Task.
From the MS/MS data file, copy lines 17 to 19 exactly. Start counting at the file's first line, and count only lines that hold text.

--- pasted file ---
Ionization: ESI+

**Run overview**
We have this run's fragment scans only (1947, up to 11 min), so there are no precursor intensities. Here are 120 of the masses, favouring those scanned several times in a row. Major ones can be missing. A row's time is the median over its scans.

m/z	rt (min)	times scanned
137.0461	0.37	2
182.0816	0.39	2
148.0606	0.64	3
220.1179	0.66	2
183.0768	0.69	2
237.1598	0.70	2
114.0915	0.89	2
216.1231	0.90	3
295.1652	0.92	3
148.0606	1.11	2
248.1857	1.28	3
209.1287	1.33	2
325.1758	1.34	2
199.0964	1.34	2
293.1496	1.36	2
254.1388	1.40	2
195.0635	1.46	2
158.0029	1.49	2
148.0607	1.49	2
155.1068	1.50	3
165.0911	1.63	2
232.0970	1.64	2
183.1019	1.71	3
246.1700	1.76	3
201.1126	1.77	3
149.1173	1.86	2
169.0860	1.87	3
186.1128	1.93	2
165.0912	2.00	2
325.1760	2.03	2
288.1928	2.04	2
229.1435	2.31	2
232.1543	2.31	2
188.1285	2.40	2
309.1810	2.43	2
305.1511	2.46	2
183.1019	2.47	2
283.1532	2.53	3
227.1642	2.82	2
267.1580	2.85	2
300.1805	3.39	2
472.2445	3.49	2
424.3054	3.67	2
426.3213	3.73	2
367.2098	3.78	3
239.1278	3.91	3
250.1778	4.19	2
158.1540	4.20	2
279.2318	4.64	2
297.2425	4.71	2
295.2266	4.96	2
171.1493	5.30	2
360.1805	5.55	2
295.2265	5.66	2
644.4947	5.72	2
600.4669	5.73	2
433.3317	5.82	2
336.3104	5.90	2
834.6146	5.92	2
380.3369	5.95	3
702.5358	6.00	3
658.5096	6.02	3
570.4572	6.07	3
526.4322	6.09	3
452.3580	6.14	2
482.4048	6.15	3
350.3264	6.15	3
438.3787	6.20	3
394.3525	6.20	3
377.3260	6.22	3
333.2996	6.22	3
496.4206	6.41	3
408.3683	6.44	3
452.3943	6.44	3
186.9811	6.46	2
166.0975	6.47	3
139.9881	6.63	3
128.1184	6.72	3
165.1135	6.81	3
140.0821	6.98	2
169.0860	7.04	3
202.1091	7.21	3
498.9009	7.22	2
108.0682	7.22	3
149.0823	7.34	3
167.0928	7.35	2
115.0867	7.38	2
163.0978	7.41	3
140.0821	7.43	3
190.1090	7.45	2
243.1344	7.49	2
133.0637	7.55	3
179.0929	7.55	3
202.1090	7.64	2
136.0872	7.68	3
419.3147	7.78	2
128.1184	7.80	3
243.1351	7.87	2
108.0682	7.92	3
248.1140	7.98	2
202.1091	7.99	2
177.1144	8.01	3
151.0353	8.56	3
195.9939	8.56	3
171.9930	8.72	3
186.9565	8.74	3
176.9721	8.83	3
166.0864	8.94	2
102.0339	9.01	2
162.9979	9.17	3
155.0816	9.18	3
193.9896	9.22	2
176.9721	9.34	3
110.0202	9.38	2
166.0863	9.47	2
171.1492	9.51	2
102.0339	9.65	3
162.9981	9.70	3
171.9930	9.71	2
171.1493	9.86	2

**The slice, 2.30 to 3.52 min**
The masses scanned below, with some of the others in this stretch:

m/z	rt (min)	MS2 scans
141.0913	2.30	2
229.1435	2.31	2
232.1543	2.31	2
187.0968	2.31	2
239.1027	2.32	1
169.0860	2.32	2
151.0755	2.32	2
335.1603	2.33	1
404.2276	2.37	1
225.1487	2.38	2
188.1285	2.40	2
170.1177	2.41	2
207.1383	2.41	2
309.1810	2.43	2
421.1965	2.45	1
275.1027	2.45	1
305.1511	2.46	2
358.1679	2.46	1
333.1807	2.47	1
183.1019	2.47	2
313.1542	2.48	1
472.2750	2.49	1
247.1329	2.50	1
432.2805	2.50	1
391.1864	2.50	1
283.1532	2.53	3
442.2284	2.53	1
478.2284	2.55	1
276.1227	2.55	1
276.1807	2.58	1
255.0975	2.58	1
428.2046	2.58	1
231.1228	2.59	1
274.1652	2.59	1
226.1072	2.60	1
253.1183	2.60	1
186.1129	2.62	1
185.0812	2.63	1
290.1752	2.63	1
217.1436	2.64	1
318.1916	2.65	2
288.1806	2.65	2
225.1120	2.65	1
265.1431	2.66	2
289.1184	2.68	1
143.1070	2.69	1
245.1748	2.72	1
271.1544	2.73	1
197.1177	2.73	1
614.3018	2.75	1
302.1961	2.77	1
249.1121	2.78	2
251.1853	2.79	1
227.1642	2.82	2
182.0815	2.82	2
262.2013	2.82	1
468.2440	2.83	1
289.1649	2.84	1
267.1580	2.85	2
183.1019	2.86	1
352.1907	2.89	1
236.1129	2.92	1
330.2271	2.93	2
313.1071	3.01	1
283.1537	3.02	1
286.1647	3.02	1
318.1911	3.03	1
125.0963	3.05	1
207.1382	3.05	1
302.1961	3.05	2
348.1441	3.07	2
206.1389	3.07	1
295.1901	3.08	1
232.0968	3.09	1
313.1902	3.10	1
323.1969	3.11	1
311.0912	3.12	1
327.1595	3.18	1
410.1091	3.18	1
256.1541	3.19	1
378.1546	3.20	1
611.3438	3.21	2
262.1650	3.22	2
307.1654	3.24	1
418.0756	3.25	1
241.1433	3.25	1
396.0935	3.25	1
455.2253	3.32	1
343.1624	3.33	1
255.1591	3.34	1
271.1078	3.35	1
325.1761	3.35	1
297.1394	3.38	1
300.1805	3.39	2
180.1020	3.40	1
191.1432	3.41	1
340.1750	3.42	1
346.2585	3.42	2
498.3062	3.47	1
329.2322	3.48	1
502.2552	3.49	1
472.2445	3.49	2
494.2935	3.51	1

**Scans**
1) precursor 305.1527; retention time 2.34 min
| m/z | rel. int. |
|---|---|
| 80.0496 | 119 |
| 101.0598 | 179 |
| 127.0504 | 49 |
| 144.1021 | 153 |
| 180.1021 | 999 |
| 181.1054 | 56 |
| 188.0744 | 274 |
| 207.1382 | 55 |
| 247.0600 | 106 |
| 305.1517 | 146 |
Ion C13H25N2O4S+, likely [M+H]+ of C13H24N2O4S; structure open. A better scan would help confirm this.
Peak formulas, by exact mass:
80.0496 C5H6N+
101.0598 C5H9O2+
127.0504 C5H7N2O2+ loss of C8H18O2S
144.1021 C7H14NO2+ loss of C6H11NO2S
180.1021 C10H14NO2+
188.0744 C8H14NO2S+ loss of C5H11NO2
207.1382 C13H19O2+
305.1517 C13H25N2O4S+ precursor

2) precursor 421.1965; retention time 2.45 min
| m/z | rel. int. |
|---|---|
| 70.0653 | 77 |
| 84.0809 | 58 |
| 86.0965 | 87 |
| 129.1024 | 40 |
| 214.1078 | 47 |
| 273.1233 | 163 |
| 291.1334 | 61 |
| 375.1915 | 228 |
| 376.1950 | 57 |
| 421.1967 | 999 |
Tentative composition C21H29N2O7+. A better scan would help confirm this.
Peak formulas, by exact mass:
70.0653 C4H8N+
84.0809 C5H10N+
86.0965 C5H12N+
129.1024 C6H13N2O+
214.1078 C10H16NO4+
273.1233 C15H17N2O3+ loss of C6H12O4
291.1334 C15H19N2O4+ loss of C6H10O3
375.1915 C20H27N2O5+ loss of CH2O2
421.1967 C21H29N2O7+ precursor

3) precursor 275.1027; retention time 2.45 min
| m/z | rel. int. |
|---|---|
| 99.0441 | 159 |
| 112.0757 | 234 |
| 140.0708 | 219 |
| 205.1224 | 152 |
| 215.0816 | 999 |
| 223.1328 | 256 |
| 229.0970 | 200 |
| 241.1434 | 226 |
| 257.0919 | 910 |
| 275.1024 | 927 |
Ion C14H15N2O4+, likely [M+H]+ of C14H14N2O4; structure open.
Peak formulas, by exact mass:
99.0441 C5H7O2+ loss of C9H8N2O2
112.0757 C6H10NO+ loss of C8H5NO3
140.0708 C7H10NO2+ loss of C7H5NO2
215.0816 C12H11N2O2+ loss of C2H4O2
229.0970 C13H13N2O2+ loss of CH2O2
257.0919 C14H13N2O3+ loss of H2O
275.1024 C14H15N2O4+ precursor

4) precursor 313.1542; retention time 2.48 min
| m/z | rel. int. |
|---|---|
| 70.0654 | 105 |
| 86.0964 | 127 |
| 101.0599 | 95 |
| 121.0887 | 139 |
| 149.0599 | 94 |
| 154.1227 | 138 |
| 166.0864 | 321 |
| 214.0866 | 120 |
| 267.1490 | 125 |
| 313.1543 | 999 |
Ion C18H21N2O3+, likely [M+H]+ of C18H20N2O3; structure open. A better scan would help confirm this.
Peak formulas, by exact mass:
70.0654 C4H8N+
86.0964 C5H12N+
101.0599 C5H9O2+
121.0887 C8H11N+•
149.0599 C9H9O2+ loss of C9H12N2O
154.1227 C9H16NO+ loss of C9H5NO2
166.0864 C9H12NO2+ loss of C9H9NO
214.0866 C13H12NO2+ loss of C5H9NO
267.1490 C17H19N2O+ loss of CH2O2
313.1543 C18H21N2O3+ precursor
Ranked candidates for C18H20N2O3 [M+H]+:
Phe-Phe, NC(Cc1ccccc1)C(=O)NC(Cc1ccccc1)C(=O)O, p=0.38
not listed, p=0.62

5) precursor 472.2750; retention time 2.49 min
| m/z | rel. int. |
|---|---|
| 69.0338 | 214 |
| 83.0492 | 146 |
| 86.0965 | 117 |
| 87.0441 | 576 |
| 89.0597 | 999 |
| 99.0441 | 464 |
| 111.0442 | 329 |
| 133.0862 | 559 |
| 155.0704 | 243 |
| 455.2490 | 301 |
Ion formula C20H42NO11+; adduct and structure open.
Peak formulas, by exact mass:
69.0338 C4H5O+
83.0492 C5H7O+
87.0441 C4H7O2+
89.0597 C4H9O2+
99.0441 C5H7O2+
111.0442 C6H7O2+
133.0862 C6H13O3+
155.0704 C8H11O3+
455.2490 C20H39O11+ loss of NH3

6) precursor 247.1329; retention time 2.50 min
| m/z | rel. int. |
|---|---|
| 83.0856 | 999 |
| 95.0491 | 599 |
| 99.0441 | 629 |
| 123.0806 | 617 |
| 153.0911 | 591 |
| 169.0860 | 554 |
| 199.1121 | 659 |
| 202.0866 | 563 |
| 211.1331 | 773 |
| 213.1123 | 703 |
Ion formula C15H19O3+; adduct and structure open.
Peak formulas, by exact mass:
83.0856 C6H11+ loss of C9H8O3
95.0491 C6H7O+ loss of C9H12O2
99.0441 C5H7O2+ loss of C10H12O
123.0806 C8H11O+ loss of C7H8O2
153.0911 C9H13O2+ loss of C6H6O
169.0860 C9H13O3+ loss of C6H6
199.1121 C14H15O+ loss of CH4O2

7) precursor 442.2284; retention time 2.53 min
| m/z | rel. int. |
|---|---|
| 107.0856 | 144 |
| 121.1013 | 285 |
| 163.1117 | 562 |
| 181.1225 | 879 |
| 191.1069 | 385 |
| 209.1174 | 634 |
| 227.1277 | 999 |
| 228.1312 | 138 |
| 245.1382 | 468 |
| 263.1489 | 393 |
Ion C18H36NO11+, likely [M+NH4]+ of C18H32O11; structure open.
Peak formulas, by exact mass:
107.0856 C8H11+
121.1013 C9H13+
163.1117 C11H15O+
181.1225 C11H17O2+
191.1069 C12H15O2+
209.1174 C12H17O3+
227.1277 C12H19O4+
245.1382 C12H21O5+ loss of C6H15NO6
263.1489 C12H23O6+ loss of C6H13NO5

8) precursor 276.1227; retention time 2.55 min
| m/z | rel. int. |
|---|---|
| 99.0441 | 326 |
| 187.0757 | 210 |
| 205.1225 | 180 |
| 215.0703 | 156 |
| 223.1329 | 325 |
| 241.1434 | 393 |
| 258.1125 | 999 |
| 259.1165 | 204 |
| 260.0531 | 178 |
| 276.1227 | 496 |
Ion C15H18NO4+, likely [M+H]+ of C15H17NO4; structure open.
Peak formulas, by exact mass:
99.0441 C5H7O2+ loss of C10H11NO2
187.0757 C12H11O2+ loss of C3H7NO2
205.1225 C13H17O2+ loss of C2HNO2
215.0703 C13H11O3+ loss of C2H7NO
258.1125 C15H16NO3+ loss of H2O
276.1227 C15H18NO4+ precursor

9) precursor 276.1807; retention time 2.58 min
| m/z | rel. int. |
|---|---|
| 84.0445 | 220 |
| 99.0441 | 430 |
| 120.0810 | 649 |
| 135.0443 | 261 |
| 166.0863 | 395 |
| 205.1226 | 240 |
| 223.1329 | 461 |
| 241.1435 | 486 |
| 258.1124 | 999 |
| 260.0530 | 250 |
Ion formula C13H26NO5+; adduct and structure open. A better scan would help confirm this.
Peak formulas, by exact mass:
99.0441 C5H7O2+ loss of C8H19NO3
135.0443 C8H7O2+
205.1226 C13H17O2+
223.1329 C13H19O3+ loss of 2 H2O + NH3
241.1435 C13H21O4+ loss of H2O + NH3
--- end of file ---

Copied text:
325.1758	1.34	2
199.0964	1.34	2
293.1496	1.36	2